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Saturday, January 28, 2006
"History is everything that ever happened." Reader B writes:
"The game of comparing good and bad historical achievements of Christianity is deeply suspect [But, I can't resist adding, still kind of fun - NS], even accepting some of the dubious cases that tend to be suggested.
"1. As Lewis points out somewhere or other, history is everything that ever happened, anywhere, to anyone; and includes Joe Blogg's bad temper a week last Tuesday, and Fred Gummock's astonishing patience with his crabby and senile mother on Wednesday. If we were really trying to keep a tally of the achievements or otherwise of religion, these should also be included - which is naturally impossible. My hypothetical examples are of course trivial, (particularly if like Grayling, you assume the non-existence of God, the soul, etc.); however, we can be pretty sure there are plenty of history-worthy episodes which have not made it to 'History'. Naturally, we cannot know which side of the argument would gain from the inclusion of such cases - though I suspect we could both make a guess. My point is simply that the game, given the nature of our knowlege, is not really worth playing, though the very fact that Grayling is driven to use the Holocaust as an argument _against _religion tells us plenty about who wins even in present circumstances!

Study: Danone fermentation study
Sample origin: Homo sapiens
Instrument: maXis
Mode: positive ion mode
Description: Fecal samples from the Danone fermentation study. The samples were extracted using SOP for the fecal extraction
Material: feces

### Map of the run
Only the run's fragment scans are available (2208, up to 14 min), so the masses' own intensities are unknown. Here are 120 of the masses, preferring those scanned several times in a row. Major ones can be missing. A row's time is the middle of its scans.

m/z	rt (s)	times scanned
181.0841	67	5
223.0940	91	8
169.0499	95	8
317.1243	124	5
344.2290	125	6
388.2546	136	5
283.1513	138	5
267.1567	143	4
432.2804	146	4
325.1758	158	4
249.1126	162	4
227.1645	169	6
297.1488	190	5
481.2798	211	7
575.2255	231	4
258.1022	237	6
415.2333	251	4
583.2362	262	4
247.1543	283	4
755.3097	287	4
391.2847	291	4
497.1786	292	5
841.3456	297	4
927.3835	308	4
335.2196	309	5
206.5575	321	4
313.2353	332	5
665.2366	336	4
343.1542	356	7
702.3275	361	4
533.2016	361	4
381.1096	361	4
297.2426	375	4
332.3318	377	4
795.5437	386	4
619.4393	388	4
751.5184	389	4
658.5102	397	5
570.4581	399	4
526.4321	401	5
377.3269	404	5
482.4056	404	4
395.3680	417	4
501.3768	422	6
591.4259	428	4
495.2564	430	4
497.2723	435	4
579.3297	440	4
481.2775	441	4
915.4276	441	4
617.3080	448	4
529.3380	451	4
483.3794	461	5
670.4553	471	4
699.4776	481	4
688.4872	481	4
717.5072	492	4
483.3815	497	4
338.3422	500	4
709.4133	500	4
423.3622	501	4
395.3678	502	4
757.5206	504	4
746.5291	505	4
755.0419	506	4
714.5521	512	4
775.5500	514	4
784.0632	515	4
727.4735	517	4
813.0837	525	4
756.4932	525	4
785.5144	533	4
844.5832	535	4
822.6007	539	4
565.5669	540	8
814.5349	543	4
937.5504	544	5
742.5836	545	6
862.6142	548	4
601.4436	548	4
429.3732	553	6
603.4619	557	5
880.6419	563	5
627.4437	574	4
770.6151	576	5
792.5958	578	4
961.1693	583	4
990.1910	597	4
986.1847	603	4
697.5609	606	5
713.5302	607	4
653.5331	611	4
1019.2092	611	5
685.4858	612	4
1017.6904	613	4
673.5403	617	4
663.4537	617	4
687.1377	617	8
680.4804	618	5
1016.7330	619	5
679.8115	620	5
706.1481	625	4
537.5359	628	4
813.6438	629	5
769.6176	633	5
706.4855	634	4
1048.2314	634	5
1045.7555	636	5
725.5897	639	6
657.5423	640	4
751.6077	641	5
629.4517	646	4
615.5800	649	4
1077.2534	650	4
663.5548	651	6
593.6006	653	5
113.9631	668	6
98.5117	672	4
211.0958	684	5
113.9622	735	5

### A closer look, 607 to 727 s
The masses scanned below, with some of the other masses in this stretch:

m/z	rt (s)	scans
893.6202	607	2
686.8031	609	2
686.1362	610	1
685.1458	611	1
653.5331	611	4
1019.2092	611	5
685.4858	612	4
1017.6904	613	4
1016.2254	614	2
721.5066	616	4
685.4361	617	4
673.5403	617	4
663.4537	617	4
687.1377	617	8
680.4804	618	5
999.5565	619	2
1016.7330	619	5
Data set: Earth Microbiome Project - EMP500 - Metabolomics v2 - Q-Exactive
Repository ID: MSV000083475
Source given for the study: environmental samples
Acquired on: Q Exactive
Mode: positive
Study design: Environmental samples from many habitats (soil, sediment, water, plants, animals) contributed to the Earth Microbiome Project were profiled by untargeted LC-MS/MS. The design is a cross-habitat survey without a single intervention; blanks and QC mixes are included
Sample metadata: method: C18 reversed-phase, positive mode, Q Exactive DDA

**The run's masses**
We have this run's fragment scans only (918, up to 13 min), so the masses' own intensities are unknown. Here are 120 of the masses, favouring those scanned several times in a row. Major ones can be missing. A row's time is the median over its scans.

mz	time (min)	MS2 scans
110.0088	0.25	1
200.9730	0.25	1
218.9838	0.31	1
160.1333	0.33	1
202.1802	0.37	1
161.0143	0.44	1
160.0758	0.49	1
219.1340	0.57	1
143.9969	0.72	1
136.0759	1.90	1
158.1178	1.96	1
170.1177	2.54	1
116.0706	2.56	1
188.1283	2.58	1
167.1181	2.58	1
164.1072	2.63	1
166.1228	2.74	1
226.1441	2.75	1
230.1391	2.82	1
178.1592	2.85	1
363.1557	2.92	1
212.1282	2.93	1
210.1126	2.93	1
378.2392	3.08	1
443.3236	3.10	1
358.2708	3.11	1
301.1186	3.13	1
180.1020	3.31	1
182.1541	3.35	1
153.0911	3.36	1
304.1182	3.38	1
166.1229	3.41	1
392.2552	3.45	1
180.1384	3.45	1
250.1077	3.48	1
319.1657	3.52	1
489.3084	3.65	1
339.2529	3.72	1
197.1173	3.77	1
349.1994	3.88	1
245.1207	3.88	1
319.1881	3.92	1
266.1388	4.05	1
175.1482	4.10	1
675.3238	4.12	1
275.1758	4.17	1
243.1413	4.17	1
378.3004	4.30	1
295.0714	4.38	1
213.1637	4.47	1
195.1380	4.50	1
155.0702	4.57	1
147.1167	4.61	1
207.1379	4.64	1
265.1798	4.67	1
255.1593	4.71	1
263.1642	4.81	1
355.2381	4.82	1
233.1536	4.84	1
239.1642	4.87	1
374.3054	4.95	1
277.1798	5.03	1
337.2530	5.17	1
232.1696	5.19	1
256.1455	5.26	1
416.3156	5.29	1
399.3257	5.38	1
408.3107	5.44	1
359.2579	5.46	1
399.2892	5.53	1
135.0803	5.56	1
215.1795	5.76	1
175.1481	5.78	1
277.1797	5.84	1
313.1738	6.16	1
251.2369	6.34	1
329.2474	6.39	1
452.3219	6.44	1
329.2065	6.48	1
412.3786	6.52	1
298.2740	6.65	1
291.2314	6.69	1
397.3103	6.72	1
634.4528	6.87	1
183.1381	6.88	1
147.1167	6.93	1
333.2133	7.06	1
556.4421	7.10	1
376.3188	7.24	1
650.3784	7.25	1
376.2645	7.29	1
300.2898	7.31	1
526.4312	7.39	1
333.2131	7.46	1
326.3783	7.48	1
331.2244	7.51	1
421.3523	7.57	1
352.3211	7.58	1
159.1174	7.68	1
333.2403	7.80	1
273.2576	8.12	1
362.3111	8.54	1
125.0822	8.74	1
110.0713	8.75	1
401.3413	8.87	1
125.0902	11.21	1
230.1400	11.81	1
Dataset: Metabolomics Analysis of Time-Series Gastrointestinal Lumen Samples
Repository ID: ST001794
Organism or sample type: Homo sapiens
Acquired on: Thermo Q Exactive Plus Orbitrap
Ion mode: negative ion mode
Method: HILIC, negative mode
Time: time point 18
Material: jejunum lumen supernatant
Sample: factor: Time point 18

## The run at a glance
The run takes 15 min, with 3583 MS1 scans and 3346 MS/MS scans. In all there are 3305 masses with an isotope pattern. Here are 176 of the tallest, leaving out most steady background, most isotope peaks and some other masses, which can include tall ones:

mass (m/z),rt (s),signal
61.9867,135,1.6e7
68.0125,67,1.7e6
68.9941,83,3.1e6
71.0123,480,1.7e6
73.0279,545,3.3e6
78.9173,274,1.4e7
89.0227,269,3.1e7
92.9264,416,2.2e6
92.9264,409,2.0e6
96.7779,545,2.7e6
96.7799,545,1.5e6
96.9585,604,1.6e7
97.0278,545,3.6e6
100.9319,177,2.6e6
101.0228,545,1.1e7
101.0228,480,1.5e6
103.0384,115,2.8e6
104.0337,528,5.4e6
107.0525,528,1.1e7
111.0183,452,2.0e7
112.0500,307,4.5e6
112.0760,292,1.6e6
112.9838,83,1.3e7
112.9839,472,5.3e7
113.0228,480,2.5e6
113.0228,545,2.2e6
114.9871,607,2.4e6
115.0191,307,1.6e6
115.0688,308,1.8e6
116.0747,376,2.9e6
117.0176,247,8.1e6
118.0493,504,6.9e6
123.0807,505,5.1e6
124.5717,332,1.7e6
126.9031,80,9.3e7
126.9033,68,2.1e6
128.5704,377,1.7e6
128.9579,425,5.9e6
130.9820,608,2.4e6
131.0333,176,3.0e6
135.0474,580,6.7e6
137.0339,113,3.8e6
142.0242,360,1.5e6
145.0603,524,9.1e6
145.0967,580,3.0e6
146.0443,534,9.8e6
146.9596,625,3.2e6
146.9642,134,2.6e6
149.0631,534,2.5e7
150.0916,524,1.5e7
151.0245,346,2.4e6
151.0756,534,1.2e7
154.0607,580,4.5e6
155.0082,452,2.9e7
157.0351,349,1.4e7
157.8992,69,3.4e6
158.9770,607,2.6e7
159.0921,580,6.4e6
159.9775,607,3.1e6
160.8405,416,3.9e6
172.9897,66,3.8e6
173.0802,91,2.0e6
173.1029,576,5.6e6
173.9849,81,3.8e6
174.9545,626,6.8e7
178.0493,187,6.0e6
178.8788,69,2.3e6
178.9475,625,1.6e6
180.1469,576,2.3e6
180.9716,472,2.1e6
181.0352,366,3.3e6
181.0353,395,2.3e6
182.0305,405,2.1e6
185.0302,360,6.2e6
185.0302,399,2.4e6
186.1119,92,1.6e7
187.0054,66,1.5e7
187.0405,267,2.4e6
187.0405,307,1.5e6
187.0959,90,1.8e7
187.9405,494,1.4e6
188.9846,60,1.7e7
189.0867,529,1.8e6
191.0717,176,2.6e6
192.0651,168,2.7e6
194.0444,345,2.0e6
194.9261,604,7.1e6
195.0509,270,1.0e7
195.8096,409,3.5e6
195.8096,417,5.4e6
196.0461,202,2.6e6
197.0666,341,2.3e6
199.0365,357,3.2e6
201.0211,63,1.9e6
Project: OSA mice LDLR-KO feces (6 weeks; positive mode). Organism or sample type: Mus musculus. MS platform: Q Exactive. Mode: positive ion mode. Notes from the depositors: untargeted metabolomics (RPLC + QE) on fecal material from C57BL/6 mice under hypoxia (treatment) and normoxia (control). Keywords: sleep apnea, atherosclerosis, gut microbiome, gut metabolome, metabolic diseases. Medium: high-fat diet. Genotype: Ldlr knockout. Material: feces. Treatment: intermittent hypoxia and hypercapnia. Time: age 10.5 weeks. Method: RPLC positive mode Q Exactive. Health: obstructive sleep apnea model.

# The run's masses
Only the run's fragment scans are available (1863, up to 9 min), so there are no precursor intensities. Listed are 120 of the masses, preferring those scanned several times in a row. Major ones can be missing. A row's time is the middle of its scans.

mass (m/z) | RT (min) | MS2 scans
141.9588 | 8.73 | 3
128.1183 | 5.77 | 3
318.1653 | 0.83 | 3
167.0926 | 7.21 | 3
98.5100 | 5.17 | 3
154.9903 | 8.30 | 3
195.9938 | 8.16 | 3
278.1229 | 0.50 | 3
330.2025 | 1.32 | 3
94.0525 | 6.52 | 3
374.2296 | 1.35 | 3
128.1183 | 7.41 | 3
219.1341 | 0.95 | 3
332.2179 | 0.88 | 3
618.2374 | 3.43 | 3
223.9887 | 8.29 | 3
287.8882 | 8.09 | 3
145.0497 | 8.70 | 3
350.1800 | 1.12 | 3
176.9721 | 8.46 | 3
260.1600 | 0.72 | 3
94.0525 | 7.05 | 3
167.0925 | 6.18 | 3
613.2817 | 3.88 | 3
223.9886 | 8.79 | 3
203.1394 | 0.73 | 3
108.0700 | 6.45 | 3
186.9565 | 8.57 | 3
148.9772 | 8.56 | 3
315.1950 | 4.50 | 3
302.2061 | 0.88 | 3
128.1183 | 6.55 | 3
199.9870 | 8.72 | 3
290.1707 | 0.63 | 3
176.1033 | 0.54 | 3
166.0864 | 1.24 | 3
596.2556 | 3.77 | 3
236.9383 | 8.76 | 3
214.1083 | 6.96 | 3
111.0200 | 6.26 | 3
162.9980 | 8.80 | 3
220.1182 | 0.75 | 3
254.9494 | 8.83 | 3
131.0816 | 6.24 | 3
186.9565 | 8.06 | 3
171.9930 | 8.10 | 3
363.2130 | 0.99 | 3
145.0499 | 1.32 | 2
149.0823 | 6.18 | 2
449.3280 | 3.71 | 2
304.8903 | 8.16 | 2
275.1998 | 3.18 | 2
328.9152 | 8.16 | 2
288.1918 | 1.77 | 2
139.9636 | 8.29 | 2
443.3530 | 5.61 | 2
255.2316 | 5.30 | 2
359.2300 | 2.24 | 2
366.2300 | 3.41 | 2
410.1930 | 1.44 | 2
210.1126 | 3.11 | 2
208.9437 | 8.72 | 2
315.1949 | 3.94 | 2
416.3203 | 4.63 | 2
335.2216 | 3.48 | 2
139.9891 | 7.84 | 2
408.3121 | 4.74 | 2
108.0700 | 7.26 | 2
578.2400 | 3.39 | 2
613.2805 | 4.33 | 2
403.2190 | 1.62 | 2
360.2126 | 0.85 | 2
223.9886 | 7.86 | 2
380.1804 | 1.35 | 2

"2. If you accept every one of the bad results of Christianity which Grayling and his fellow 'dawks' (I do think that expression is gorgeous) like to dwell on, there is an obvious point to be made, not unrelated to the above. They are all bad results of the church, in one or other of its manifestations. As Christians, we have no difficulty in understanding why no human institution can ever be anything but flawed; but even the opposition would presumably agree that such evils have nothing whatever to do with a set of principles which can be summed up in the single sentence: 'Do unto others as you would have them do unto you.' I'm sure we agree that a thoroughly effective defence can be mounted on the side of the overall contribution of the church to history; but it is even easier to defend Christianity itself!
"3. Finally, and most obviously: if Christianity is true, all this 'effects' debate becomes pretty silly. The Christian religion does not stand or fall by the political behaviour of some of its better known adherents. Either it is true, or it is not. If true, then of course it is good. If false, while it could still be defended against Grayling's arguments, it is of no more inherent value than any other mythological world view."